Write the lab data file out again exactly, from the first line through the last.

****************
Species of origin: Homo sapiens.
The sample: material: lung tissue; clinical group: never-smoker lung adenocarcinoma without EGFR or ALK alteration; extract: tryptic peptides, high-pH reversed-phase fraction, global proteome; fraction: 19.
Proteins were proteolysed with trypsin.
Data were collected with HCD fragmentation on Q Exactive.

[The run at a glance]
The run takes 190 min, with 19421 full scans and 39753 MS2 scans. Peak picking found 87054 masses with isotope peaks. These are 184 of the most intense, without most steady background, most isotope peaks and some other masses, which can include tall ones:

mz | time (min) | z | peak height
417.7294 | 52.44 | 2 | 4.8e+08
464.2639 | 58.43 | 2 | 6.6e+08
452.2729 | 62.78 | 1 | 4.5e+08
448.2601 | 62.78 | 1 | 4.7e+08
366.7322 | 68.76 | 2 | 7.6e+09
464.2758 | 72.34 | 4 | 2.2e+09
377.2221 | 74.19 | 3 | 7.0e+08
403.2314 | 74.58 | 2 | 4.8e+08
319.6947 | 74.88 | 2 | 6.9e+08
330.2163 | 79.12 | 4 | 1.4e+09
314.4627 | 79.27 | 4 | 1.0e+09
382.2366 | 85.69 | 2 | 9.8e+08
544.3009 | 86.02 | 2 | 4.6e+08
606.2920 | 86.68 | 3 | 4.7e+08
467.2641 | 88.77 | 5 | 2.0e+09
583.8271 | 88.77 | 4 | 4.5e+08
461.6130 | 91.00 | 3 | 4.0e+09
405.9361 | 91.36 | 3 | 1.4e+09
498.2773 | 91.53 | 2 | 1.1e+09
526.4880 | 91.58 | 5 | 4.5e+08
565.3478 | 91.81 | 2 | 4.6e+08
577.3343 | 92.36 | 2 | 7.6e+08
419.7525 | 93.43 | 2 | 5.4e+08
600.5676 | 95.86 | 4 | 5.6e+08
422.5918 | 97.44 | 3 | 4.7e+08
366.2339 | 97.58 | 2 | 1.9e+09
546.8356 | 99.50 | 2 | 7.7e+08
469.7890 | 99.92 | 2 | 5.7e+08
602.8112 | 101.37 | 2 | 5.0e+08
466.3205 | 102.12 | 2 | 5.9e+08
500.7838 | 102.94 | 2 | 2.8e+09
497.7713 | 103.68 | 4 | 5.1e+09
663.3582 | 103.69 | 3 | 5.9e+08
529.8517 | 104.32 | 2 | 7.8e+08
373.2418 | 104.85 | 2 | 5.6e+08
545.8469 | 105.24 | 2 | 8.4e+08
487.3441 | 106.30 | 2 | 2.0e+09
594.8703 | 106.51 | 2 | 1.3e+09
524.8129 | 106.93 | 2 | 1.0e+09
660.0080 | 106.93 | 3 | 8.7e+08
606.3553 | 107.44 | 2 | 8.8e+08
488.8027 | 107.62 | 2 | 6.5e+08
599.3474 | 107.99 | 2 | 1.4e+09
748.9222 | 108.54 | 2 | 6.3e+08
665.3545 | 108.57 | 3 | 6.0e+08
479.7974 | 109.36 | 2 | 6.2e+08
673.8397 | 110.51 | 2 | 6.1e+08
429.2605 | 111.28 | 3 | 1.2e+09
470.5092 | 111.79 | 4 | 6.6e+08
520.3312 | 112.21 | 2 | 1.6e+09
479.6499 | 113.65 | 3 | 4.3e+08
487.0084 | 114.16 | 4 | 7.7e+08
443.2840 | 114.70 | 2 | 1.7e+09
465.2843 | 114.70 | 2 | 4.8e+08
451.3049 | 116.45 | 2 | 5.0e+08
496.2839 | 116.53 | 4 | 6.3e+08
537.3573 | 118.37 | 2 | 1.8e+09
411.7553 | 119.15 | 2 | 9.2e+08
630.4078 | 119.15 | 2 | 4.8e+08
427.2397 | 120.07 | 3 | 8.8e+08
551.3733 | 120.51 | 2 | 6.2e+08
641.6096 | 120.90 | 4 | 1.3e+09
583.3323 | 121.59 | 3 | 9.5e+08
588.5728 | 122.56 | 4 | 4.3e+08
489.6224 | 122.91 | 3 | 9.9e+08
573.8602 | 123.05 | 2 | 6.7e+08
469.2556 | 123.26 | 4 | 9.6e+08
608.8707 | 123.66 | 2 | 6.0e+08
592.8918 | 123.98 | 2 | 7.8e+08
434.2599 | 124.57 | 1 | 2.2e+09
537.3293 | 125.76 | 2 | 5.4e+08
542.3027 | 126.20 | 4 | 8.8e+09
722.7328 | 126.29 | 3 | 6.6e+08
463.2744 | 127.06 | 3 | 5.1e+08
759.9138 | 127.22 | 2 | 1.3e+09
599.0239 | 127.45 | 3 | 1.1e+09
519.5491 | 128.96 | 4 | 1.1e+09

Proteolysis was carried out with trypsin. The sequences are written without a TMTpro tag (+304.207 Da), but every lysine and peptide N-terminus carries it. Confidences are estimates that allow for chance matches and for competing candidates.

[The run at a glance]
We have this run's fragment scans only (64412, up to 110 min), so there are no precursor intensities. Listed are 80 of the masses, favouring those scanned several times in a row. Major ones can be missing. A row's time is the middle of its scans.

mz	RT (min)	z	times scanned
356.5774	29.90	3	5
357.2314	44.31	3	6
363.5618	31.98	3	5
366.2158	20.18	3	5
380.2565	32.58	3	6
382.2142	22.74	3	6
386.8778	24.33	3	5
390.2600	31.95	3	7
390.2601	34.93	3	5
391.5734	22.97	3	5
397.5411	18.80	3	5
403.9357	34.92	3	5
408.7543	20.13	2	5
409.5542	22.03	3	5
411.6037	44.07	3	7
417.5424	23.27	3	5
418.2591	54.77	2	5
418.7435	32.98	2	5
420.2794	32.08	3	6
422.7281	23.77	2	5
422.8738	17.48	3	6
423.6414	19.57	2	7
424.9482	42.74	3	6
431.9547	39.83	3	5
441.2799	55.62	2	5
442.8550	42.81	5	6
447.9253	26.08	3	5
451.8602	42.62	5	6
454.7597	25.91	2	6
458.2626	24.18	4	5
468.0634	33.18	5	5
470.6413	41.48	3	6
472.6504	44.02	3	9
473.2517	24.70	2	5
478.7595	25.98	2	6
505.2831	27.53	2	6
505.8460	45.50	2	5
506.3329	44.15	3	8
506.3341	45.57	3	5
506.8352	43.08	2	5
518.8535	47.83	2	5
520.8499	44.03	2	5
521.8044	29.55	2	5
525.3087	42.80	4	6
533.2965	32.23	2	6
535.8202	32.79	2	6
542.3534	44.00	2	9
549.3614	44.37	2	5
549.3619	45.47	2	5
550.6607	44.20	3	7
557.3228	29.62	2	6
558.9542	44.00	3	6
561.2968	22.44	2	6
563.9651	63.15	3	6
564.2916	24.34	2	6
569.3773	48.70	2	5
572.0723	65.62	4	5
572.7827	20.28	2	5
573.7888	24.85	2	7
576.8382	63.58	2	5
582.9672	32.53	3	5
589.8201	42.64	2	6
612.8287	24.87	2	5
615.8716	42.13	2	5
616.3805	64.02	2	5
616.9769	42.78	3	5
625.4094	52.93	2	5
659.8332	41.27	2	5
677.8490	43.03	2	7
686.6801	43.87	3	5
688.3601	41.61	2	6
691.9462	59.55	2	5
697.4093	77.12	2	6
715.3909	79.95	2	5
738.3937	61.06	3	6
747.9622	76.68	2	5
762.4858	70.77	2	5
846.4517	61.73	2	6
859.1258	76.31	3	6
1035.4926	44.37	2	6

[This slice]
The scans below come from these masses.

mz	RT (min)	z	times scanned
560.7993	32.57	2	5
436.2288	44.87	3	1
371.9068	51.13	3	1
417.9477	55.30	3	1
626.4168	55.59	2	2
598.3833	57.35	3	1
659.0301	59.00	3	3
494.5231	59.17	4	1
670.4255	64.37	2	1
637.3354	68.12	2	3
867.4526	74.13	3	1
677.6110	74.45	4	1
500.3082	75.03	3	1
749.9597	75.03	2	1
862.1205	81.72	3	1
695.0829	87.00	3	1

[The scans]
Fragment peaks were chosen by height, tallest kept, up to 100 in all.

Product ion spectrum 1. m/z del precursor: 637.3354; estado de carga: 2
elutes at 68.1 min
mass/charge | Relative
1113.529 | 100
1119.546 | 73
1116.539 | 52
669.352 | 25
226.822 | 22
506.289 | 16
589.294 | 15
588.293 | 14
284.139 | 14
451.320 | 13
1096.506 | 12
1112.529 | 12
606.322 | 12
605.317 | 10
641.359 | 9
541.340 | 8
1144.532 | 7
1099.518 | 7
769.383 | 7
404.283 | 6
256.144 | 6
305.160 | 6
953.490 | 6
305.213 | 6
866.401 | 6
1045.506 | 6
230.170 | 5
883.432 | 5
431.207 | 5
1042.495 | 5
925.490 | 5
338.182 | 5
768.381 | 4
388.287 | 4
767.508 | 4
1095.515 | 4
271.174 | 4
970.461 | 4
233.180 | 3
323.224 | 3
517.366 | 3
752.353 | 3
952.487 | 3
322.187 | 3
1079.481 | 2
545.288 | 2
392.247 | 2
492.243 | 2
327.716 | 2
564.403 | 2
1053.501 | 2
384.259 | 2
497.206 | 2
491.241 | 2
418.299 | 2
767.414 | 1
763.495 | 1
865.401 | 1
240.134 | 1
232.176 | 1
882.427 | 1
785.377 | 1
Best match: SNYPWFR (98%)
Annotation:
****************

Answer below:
Species of origin: Homo sapiens.
The sample: material: lung tissue; clinical group: never-smoker lung adenocarcinoma without EGFR or ALK alteration; extract: tryptic peptides, high-pH reversed-phase fraction, global proteome; fraction: 19.
Proteins were proteolysed with trypsin.
Data were collected with HCD fragmentation on Q Exactive.

[The run at a glance]
The run takes 190 min, with 19421 full scans and 39753 MS2 scans. Peak picking found 87054 masses with isotope peaks. These are 184 of the most intense, without most steady background, most isotope peaks and some other masses, which can include tall ones:

mz | time (min) | z | peak height
417.7294 | 52.44 | 2 | 4.8e+08
464.2639 | 58.43 | 2 | 6.6e+08
452.2729 | 62.78 | 1 | 4.5e+08
448.2601 | 62.78 | 1 | 4.7e+08
366.7322 | 68.76 | 2 | 7.6e+09
464.2758 | 72.34 | 4 | 2.2e+09
377.2221 | 74.19 | 3 | 7.0e+08
403.2314 | 74.58 | 2 | 4.8e+08
319.6947 | 74.88 | 2 | 6.9e+08
330.2163 | 79.12 | 4 | 1.4e+09
314.4627 | 79.27 | 4 | 1.0e+09
382.2366 | 85.69 | 2 | 9.8e+08
544.3009 | 86.02 | 2 | 4.6e+08
606.2920 | 86.68 | 3 | 4.7e+08
467.2641 | 88.77 | 5 | 2.0e+09
583.8271 | 88.77 | 4 | 4.5e+08
461.6130 | 91.00 | 3 | 4.0e+09
405.9361 | 91.36 | 3 | 1.4e+09
498.2773 | 91.53 | 2 | 1.1e+09
526.4880 | 91.58 | 5 | 4.5e+08
565.3478 | 91.81 | 2 | 4.6e+08
577.3343 | 92.36 | 2 | 7.6e+08
419.7525 | 93.43 | 2 | 5.4e+08
600.5676 | 95.86 | 4 | 5.6e+08
422.5918 | 97.44 | 3 | 4.7e+08
366.2339 | 97.58 | 2 | 1.9e+09
546.8356 | 99.50 | 2 | 7.7e+08
469.7890 | 99.92 | 2 | 5.7e+08
602.8112 | 101.37 | 2 | 5.0e+08
466.3205 | 102.12 | 2 | 5.9e+08
500.7838 | 102.94 | 2 | 2.8e+09
497.7713 | 103.68 | 4 | 5.1e+09
663.3582 | 103.69 | 3 | 5.9e+08
529.8517 | 104.32 | 2 | 7.8e+08
373.2418 | 104.85 | 2 | 5.6e+08
545.8469 | 105.24 | 2 | 8.4e+08
487.3441 | 106.30 | 2 | 2.0e+09
594.8703 | 106.51 | 2 | 1.3e+09
524.8129 | 106.93 | 2 | 1.0e+09
660.0080 | 106.93 | 3 | 8.7e+08
606.3553 | 107.44 | 2 | 8.8e+08
488.8027 | 107.62 | 2 | 6.5e+08
599.3474 | 107.99 | 2 | 1.4e+09
748.9222 | 108.54 | 2 | 6.3e+08
665.3545 | 108.57 | 3 | 6.0e+08
479.7974 | 109.36 | 2 | 6.2e+08
673.8397 | 110.51 | 2 | 6.1e+08
429.2605 | 111.28 | 3 | 1.2e+09
470.5092 | 111.79 | 4 | 6.6e+08
520.3312 | 112.21 | 2 | 1.6e+09
479.6499 | 113.65 | 3 | 4.3e+08
487.0084 | 114.16 | 4 | 7.7e+08
443.2840 | 114.70 | 2 | 1.7e+09
465.2843 | 114.70 | 2 | 4.8e+08
451.3049 | 116.45 | 2 | 5.0e+08
496.2839 | 116.53 | 4 | 6.3e+08
537.3573 | 118.37 | 2 | 1.8e+09
411.7553 | 119.15 | 2 | 9.2e+08
630.4078 | 119.15 | 2 | 4.8e+08
427.2397 | 120.07 | 3 | 8.8e+08
551.3733 | 120.51 | 2 | 6.2e+08
641.6096 | 120.90 | 4 | 1.3e+09
583.3323 | 121.59 | 3 | 9.5e+08
588.5728 | 122.56 | 4 | 4.3e+08
489.6224 | 122.91 | 3 | 9.9e+08
573.8602 | 123.05 | 2 | 6.7e+08
469.2556 | 123.26 | 4 | 9.6e+08
608.8707 | 123.66 | 2 | 6.0e+08
592.8918 | 123.98 | 2 | 7.8e+08
434.2599 | 124.57 | 1 | 2.2e+09
537.3293 | 125.76 | 2 | 5.4e+08
542.3027 | 126.20 | 4 | 8.8e+09
722.7328 | 126.29 | 3 | 6.6e+08
463.2744 | 127.06 | 3 | 5.1e+08
759.9138 | 127.22 | 2 | 1.3e+09
599.0239 | 127.45 | 3 | 1.1e+09
519.5491 | 128.96 | 4 | 1.1e+09

Proteolysis was carried out with trypsin. The sequences are written without a TMTpro tag (+304.207 Da), but every lysine and peptide N-terminus carries it. Confidences are estimates that allow for chance matches and for competing candidates.

[The run at a glance]
We have this run's fragment scans only (64412, up to 110 min), so there are no precursor intensities. Listed are 80 of the masses, favouring those scanned several times in a row. Major ones can be missing. A row's time is the middle of its scans.

mz	RT (min)	z	times scanned
356.5774	29.90	3	5
357.2314	44.31	3	6
363.5618	31.98	3	5
366.2158	20.18	3	5
380.2565	32.58	3	6
382.2142	22.74	3	6
386.8778	24.33	3	5
390.2600	31.95	3	7
390.2601	34.93	3	5
391.5734	22.97	3	5
397.5411	18.80	3	5
403.9357	34.92	3	5
408.7543	20.13	2	5
409.5542	22.03	3	5
411.6037	44.07	3	7
417.5424	23.27	3	5
418.2591	54.77	2	5
418.7435	32.98	2	5
420.2794	32.08	3	6
422.7281	23.77	2	5
422.8738	17.48	3	6
423.6414	19.57	2	7
424.9482	42.74	3	6
431.9547	39.83	3	5
441.2799	55.62	2	5
442.8550	42.81	5	6
447.9253	26.08	3	5
451.8602	42.62	5	6
454.7597	25.91	2	6
458.2626	24.18	4	5
468.0634	33.18	5	5
470.6413	41.48	3	6
472.6504	44.02	3	9
473.2517	24.70	2	5
478.7595	25.98	2	6
505.2831	27.53	2	6
505.8460	45.50	2	5
506.3329	44.15	3	8
506.3341	45.57	3	5
506.8352	43.08	2	5
518.8535	47.83	2	5
520.8499	44.03	2	5
521.8044	29.55	2	5
525.3087	42.80	4	6
533.2965	32.23	2	6
535.8202	32.79	2	6
542.3534	44.00	2	9
549.3614	44.37	2	5
549.3619	45.47	2	5
550.6607	44.20	3	7
557.3228	29.62	2	6
558.9542	44.00	3	6
561.2968	22.44	2	6
563.9651	63.15	3	6
564.2916	24.34	2	6
569.3773	48.70	2	5
572.0723	65.62	4	5
572.7827	20.28	2	5
573.7888	24.85	2	7
576.8382	63.58	2	5
582.9672	32.53	3	5
589.8201	42.64	2	6
612.8287	24.87	2	5
615.8716	42.13	2	5
616.3805	64.02	2	5
616.9769	42.78	3	5
625.4094	52.93	2	5
659.8332	41.27	2	5
677.8490	43.03	2	7
686.6801	43.87	3	5
688.3601	41.61	2	6
691.9462	59.55	2	5
697.4093	77.12	2	6
715.3909	79.95	2	5
738.3937	61.06	3	6
747.9622	76.68	2	5
762.4858	70.77	2	5
846.4517	61.73	2	6
859.1258	76.31	3	6
1035.4926	44.37	2	6

[This slice]
The scans below come from these masses.

mz	RT (min)	z	times scanned
560.7993	32.57	2	5
436.2288	44.87	3	1
371.9068	51.13	3	1
417.9477	55.30	3	1
626.4168	55.59	2	2
598.3833	57.35	3	1
659.0301	59.00	3	3
494.5231	59.17	4	1
670.4255	64.37	2	1
637.3354	68.12	2	3
867.4526	74.13	3	1
677.6110	74.45	4	1
500.3082	75.03	3	1
749.9597	75.03	2	1
862.1205	81.72	3	1
695.0829	87.00	3	1

[The scans]
Fragment peaks were chosen by height, tallest kept, up to 100 in all.

Product ion spectrum 1. m/z del precursor: 637.3354; estado de carga: 2
elutes at 68.1 min
mass/charge | Relative
1113.529 | 100
1119.546 | 73
1116.539 | 52
669.352 | 25
226.822 | 22
506.289 | 16
589.294 | 15
588.293 | 14
284.139 | 14
451.320 | 13
1096.506 | 12
1112.529 | 12
606.322 | 12
605.317 | 10
641.359 | 9
541.340 | 8
1144.532 | 7
1099.518 | 7
769.383 | 7
404.283 | 6
256.144 | 6
305.160 | 6
953.490 | 6
305.213 | 6
866.401 | 6
1045.506 | 6
230.170 | 5
883.432 | 5
431.207 | 5
1042.495 | 5
925.490 | 5
338.182 | 5
768.381 | 4
388.287 | 4
767.508 | 4
1095.515 | 4
271.174 | 4
970.461 | 4
233.180 | 3
323.224 | 3
517.366 | 3
752.353 | 3
952.487 | 3
322.187 | 3
1079.481 | 2
545.288 | 2
392.247 | 2
492.243 | 2
327.716 | 2
564.403 | 2
1053.501 | 2
384.259 | 2
497.206 | 2
491.241 | 2
418.299 | 2
767.414 | 1
763.495 | 1
865.401 | 1
240.134 | 1
232.176 | 1
882.427 | 1
785.377 | 1
Best match: SNYPWFR (98%)
Annotation: